Can an intranasal NSAID offer relief for endodontic pain?

By Tony Edwards, DrBicuspid.com editor in chief

February 20, 2019 -- Which pain reliever do you prescribe for patients experiencing moderate to severe pain from their untreated endodontic symptoms? A new study compared the intranasal form of the nonsteroidal anti-inflammatory drug (NSAID) ketorolac with a combination of ibuprofen and acetaminophen to see which is more effective.

Ketorolac has been reported to offer pain relief similar to opioid medications in previous studies. And when researchers of the new study compared the results of ketorolac with those from the ibuprofen and acetaminophen combination in 70 patients, they found no significant difference between the patient groups for the time to 50% pain relief, the first sign of pain relief, or meaningful pain relief.

"Intranasal ketorolac provides a promising alternative for clinicians in managing preoperative and postoperative endodontic pain, as well as an additional route of administration," wrote the authors, led by Kathryn Watts, DMD, of the division of endodontics at the Ohio State University in Columbus (Journal of Endodontics, January 30, 2018).

Timely relief

Studying pain preoperatively in endodontic patients provides practical information for practitioners:

  • As treatment may not be able to be offered immediately, practitioners can advise patients on pain management options.
  • The efficacy of pain management treatments can be studied without the confounding factor of root canal treatment, which helps to alleviate patients' pain.
“Intranasal ketorolac provides a promising alternative for clinicians in managing preoperative and postoperative endodontic pain.”
— Kathryn Watts, DMD, and colleagues

Ketorolac, known by the brand name Sprix (Egalet US), has been available for primary use only via intravenous and intramuscular routes. The intranasal form of the NSAID offers patients a self-administration option for pain relief. The researchers wanted to compare the efficacy of intranasal ketorolac with a combination of ibuprofen and acetaminophen in an acute pain model of untreated endodontic patients experiencing moderate to severe pain and symptomatic apical periodontitis.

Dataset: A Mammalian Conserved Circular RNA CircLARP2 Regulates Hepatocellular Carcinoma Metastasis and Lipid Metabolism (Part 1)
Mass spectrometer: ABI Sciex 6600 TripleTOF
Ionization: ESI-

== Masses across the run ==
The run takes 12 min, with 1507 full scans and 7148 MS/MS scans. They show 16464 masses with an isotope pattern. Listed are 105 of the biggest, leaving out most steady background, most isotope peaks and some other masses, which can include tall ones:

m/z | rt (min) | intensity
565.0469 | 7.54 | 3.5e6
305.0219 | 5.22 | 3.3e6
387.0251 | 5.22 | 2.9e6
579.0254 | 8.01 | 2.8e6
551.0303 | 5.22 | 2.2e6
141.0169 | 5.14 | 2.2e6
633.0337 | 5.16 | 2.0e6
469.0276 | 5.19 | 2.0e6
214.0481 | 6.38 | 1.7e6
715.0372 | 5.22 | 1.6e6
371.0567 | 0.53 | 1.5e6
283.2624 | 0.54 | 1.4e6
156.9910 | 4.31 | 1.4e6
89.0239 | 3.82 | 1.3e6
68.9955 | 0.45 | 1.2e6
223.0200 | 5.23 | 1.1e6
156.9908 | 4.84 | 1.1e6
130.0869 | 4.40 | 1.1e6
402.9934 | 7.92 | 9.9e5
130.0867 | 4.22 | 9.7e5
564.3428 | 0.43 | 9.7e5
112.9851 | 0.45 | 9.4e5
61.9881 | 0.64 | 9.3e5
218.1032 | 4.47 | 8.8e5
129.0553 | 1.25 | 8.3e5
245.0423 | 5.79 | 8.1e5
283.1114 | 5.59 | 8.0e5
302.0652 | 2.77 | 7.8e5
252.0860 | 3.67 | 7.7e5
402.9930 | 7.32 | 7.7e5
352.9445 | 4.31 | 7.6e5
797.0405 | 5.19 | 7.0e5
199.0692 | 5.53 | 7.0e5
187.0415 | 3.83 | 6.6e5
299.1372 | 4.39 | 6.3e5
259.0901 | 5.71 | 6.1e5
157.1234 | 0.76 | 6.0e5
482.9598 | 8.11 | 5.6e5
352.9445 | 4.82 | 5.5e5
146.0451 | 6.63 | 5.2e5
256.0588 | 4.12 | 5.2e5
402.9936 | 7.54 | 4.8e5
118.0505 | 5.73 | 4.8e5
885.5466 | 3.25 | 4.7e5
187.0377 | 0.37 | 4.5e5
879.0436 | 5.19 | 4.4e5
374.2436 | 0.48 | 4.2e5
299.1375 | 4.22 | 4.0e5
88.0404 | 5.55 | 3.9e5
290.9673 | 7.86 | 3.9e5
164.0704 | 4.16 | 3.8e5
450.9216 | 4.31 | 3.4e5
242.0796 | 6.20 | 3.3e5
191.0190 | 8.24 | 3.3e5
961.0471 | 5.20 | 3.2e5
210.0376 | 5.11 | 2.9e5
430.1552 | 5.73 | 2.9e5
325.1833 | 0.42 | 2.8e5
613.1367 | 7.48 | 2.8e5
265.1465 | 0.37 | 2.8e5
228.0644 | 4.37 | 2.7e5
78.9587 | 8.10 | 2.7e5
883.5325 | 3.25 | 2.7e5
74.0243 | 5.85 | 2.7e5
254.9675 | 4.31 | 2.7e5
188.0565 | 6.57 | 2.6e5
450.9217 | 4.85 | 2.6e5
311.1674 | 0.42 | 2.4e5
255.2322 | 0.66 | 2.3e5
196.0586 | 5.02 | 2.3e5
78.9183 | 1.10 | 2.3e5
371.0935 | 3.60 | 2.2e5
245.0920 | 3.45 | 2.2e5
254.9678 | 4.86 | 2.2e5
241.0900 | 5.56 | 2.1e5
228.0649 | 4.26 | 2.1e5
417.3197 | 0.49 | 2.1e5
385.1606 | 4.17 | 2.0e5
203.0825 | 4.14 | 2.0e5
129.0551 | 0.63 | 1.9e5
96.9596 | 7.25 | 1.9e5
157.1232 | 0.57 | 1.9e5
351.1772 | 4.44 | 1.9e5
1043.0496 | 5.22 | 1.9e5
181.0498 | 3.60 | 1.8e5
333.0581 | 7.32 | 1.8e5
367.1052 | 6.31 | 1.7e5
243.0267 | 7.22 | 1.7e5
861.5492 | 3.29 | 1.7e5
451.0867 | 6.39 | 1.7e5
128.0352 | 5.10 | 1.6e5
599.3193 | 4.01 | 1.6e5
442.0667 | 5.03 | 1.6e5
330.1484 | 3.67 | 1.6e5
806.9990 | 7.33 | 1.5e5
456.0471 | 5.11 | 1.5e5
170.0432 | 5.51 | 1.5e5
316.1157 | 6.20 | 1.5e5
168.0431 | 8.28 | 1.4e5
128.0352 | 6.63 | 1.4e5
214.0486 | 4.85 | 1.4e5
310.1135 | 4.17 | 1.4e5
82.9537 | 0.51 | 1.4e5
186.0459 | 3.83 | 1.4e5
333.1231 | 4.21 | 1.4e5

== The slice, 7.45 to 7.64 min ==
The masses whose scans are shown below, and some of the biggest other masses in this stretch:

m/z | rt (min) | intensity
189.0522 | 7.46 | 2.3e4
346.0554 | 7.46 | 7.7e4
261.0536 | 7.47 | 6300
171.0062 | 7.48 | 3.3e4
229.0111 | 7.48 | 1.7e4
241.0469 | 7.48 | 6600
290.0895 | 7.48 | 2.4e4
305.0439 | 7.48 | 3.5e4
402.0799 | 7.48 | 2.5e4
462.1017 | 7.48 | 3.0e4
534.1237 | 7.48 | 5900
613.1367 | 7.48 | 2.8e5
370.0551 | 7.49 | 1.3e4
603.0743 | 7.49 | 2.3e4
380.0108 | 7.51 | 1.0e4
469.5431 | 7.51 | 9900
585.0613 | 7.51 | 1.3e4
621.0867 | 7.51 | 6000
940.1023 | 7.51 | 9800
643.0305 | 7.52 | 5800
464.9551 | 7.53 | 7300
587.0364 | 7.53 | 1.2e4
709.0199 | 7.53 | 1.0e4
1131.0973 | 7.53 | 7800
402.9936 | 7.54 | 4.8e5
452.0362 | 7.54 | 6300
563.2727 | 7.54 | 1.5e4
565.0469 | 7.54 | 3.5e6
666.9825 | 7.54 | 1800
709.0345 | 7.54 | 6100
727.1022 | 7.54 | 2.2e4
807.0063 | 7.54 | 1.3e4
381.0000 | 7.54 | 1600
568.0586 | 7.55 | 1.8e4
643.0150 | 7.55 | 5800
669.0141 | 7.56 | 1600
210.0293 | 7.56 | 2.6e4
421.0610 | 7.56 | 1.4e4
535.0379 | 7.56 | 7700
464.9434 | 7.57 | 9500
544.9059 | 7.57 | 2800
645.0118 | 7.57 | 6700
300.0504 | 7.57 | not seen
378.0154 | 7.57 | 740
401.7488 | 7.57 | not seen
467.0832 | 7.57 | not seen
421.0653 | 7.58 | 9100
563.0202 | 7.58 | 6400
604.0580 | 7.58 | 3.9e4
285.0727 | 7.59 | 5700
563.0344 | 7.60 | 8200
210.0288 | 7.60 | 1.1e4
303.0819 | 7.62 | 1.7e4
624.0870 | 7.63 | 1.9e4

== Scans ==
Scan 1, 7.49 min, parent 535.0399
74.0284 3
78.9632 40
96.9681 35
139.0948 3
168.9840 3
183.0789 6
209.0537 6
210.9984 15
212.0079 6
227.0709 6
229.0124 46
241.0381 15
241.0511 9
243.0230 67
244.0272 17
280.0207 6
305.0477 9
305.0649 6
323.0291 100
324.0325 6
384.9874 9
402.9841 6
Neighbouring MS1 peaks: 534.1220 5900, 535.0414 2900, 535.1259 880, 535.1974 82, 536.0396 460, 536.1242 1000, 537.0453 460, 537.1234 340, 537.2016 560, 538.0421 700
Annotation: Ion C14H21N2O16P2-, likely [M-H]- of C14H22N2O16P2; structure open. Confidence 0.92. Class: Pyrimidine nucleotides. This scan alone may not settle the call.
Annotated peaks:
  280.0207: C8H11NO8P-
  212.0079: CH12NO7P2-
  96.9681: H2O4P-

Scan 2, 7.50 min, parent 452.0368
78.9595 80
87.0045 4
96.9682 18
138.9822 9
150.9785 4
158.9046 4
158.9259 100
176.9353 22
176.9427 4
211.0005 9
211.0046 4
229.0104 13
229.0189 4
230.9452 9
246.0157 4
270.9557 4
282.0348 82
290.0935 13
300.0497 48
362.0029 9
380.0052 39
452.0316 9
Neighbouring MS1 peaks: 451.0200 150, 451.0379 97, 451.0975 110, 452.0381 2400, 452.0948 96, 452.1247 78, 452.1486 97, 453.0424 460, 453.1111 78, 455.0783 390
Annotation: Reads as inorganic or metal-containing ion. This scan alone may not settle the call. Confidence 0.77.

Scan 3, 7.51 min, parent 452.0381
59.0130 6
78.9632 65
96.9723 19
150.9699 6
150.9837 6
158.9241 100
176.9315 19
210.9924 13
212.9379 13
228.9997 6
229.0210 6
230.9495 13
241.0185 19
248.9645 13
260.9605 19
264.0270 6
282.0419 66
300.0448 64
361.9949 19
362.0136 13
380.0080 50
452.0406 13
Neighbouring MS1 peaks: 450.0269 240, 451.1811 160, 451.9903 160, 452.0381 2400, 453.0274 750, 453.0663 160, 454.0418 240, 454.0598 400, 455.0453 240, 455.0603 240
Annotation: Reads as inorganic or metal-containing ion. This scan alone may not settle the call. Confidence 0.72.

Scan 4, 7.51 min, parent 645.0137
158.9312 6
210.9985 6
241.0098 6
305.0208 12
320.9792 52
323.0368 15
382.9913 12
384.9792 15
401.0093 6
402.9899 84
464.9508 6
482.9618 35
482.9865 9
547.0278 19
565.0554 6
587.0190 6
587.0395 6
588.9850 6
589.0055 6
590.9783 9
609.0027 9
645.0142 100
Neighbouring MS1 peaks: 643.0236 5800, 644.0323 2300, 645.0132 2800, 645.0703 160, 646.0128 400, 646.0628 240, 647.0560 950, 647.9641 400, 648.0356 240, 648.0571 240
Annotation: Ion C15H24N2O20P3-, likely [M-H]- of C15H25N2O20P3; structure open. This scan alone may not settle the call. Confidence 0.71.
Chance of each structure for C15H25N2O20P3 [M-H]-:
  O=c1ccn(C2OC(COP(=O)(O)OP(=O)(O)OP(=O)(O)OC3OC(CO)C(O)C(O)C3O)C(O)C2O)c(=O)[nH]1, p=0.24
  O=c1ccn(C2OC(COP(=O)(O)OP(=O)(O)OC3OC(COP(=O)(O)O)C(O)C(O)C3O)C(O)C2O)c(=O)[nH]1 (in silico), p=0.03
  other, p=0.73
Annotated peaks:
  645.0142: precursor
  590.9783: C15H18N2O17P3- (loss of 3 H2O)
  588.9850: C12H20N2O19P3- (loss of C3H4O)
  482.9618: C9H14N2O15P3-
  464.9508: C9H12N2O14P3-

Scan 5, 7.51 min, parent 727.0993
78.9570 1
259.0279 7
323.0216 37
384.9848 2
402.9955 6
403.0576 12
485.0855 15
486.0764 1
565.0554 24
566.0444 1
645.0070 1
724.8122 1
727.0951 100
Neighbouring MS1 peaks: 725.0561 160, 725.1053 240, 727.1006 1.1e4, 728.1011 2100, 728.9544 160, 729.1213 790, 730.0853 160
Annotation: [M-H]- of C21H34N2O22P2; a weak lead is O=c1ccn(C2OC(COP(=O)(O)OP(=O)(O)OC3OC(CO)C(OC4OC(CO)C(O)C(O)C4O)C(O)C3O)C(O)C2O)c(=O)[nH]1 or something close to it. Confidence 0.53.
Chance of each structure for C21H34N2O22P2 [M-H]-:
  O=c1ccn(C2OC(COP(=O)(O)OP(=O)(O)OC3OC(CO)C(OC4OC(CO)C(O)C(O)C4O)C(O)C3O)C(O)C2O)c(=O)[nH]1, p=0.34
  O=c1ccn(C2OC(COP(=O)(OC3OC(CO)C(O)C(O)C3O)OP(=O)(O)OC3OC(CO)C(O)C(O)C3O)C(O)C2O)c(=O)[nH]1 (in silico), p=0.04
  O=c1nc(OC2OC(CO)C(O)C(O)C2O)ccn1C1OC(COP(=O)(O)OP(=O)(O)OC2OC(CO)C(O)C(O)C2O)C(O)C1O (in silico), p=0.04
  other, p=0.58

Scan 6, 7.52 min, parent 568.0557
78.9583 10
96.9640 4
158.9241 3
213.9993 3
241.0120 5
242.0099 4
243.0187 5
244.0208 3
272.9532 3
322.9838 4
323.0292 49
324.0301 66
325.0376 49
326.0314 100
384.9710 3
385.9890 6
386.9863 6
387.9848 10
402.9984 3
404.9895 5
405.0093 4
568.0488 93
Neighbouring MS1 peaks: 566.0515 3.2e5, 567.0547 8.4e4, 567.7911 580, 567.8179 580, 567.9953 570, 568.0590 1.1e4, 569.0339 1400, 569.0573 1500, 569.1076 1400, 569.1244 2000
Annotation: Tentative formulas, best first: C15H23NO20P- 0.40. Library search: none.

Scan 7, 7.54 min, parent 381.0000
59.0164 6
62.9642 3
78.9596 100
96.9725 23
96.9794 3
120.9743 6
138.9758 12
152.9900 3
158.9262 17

The double-blind, randomized study included 70 patients experiencing moderate to severe pain, a pulpal diagnosis of symptomatic irreversible pulpitis or necrosis, and a periapical diagnosis of symptomatic apical periodontitis. Patients were randomly divided into two groups: One group received 31.5 mg of intranasal ketorolac and placebo capsules, and the other received 1,000 mg of acetaminophen and 600 mg of ibuprofen capsules and a mock nasal spray.

Patients recorded perceived pain scores on a visual analog scale every 15 minutes from drug administration up to 240 minutes. Researchers also measured the time to 50% pain relief, the first sign of pain relief, and meaningful pain relief.

The average time to meaningful pain relief was 67 minutes for the mock nasal spray group and 79 minutes for the ketorolac group. The researchers found no significant difference between the two groups for the time to 50% pain relief, the first sign of pain relief, or meaningful pain relief (see table below).

Time to pain relief in minutes
Time point Acetaminophen/
ibuprofen
Intranasal ketorolac p-value
1st sign of pain relief 39 ± 32 42 ± 29 0.6241
Meaningful pain relief 67 ± 44 79 ± 39 0.2522
50% relief of initial pain 70 ± 35 87 ± 50 0.1267

Valid options

The authors reported no study limitations, but they noted that while it was possible that participants may have guessed they were in the intranasal ketorolac group based on unwanted side effects, the participants who received acetaminophen and ibuprofen with the mock nasal spray also reported side effects.

Both intranasal ketorolac and the combination of 1,000 mg of acetaminophen and 600 mg of ibuprofen are viable pain relief regimens for endodontic patients, the study authors concluded.

"With the increase in opioid misuse/abuse and the numerous side effects associated with opioids, having multiple effective, nonopioid options with varying forms of administration is invaluable to practicing clinicians," they wrote.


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